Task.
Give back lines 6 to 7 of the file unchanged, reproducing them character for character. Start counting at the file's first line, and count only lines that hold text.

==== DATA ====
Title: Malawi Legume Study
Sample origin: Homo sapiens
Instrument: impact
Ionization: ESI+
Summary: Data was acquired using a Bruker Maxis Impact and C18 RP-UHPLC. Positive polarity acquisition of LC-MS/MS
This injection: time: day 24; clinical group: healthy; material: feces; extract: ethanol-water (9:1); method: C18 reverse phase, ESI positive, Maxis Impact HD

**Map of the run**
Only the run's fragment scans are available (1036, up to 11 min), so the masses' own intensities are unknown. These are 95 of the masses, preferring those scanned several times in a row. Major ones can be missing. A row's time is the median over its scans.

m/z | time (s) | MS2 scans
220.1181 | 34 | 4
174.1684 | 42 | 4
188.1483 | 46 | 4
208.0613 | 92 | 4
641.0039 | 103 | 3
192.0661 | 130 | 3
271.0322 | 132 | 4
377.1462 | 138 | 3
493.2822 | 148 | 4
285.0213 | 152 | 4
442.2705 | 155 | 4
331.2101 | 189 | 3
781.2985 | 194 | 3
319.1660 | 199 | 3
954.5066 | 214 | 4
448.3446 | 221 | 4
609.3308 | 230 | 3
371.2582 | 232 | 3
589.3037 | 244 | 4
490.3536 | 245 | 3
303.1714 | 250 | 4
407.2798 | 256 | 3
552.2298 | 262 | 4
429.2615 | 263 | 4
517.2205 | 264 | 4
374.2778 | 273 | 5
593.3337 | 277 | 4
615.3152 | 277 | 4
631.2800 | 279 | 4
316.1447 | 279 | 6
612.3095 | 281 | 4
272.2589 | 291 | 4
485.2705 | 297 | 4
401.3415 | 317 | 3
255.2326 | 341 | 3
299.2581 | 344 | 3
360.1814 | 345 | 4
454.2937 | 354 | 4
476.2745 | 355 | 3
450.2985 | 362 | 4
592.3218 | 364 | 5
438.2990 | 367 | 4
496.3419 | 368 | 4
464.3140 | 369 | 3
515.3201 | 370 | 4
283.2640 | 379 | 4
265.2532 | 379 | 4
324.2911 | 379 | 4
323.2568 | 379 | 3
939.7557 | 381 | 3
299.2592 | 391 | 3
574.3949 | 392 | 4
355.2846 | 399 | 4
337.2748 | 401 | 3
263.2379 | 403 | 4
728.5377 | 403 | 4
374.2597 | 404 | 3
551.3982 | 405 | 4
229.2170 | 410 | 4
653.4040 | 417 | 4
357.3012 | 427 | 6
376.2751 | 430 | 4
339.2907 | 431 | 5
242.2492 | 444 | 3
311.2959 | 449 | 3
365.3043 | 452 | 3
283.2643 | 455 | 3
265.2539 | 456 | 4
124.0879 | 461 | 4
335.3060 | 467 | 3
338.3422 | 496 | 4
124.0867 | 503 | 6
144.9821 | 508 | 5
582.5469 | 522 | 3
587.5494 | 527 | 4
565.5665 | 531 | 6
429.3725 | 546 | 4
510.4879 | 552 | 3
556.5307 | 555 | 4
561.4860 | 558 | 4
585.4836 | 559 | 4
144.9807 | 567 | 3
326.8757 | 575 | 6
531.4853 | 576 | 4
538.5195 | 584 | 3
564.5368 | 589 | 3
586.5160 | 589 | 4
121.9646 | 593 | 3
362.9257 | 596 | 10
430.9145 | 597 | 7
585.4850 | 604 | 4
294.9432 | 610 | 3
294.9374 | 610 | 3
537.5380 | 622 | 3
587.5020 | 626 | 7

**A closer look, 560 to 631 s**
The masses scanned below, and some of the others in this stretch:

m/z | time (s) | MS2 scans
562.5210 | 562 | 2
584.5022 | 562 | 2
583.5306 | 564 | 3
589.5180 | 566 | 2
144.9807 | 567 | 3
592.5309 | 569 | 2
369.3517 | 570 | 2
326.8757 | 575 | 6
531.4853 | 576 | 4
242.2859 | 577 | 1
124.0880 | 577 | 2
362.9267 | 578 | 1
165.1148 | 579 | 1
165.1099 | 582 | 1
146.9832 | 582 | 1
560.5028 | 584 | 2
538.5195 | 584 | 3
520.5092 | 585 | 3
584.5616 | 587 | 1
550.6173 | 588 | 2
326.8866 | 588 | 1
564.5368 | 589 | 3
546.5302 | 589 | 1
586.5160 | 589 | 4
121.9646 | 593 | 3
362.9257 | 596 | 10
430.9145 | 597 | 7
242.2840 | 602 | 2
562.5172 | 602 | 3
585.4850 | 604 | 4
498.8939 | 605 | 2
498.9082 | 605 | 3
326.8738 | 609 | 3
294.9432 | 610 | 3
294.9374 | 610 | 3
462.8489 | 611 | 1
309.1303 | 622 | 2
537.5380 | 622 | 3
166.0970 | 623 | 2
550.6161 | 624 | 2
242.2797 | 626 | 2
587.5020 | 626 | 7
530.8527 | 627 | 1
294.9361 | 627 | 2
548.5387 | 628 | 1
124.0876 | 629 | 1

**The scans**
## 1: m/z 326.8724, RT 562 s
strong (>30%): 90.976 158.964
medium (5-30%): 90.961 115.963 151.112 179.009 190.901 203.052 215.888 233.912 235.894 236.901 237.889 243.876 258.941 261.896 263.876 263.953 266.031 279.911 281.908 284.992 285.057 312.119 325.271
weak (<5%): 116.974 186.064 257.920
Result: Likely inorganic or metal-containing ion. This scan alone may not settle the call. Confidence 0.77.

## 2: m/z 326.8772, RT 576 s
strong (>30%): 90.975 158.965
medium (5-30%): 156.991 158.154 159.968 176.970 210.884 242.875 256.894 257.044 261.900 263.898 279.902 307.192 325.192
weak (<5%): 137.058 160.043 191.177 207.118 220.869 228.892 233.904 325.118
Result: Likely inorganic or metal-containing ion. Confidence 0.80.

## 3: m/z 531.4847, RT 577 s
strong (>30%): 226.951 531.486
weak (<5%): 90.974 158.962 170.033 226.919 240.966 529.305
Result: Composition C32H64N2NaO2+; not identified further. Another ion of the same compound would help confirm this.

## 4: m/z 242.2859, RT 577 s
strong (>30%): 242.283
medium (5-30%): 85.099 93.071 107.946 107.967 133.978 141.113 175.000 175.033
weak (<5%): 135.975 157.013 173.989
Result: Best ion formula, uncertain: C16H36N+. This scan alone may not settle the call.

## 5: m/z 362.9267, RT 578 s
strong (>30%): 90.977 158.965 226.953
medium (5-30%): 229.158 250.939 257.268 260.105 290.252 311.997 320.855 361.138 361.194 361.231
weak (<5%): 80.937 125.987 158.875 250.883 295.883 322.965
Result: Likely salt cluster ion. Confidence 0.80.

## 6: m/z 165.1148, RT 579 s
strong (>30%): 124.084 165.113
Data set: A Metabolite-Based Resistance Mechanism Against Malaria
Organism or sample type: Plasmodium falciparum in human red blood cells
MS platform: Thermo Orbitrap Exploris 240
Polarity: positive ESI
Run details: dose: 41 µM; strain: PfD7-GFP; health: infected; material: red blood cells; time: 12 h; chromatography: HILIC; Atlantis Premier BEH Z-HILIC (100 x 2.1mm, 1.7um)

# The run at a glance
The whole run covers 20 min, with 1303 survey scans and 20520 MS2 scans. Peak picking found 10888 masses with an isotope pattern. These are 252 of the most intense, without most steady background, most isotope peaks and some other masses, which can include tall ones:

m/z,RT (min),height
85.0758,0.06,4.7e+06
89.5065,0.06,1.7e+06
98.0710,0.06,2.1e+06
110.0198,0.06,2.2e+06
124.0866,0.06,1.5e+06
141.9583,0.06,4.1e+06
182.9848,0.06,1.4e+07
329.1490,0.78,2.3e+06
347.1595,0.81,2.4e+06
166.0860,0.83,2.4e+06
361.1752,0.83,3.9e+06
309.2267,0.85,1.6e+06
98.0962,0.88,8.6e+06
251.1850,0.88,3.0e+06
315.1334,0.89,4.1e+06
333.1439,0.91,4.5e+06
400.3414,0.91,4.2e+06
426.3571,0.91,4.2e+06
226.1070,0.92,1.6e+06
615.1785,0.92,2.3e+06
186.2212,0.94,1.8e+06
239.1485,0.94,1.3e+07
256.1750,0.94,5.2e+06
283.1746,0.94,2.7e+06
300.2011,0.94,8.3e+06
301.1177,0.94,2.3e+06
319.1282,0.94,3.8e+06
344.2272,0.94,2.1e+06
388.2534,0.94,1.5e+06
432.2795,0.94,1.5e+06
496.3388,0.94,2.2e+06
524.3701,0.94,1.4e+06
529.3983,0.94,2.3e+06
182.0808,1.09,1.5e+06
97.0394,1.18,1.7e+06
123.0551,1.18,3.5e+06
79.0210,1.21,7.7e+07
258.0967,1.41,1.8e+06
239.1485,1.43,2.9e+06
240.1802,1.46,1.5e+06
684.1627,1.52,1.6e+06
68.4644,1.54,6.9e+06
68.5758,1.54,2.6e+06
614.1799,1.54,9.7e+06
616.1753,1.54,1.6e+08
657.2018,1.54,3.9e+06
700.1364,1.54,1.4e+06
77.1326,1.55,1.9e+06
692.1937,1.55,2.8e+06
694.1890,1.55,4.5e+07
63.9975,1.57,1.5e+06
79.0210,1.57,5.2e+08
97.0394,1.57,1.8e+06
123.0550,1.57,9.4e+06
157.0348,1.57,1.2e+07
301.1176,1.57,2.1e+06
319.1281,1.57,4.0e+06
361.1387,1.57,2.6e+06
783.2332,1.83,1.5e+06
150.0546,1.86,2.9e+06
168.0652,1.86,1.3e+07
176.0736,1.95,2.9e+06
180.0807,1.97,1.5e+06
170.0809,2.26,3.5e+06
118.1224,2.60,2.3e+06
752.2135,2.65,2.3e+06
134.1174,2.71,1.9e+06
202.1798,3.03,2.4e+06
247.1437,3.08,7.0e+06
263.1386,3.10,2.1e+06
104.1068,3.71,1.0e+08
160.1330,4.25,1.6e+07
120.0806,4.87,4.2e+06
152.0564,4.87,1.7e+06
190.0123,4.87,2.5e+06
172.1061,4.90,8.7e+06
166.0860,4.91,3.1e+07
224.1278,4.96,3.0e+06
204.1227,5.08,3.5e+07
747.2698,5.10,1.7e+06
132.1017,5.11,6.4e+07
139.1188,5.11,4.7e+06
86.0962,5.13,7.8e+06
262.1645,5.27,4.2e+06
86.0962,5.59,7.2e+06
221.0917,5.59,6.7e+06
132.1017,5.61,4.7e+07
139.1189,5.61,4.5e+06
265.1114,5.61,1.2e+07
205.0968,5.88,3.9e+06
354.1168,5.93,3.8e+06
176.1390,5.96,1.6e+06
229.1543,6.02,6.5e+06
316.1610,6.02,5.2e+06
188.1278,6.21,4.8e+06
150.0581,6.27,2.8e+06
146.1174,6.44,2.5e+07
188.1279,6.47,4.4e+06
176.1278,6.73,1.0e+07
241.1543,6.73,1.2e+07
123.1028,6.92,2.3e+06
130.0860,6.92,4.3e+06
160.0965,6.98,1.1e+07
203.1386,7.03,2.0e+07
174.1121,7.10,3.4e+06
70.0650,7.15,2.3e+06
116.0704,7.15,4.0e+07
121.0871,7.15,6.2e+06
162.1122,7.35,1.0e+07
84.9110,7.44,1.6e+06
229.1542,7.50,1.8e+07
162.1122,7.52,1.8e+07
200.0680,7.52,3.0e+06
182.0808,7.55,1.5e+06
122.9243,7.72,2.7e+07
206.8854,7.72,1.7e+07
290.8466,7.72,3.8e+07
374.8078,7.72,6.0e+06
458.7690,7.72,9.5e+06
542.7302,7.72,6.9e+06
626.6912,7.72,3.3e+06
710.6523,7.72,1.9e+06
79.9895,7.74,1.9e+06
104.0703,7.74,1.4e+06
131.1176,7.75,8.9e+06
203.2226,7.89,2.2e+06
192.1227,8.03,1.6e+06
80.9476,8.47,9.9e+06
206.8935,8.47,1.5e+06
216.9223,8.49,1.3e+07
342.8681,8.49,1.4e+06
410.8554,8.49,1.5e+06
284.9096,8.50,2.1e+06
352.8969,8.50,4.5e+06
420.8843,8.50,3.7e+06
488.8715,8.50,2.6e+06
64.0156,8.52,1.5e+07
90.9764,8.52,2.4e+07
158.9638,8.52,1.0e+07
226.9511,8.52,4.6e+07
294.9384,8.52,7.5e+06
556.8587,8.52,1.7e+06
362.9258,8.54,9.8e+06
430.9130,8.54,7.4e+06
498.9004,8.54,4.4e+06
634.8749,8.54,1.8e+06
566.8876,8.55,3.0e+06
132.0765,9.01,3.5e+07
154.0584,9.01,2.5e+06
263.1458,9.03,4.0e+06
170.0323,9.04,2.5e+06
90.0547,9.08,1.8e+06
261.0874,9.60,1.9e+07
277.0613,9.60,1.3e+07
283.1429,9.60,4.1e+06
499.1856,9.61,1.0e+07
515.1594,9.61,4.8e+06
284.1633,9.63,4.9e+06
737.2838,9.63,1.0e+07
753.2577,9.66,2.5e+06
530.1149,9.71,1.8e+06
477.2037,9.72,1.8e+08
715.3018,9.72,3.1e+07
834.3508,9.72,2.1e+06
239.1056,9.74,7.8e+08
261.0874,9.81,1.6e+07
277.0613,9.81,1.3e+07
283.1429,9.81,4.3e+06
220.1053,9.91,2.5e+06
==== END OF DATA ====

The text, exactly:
This injection: time: day 24; clinical group: healthy; material: feces; extract: ethanol-water (9:1); method: C18 reverse phase, ESI positive, Maxis Impact HD

**Map of the run**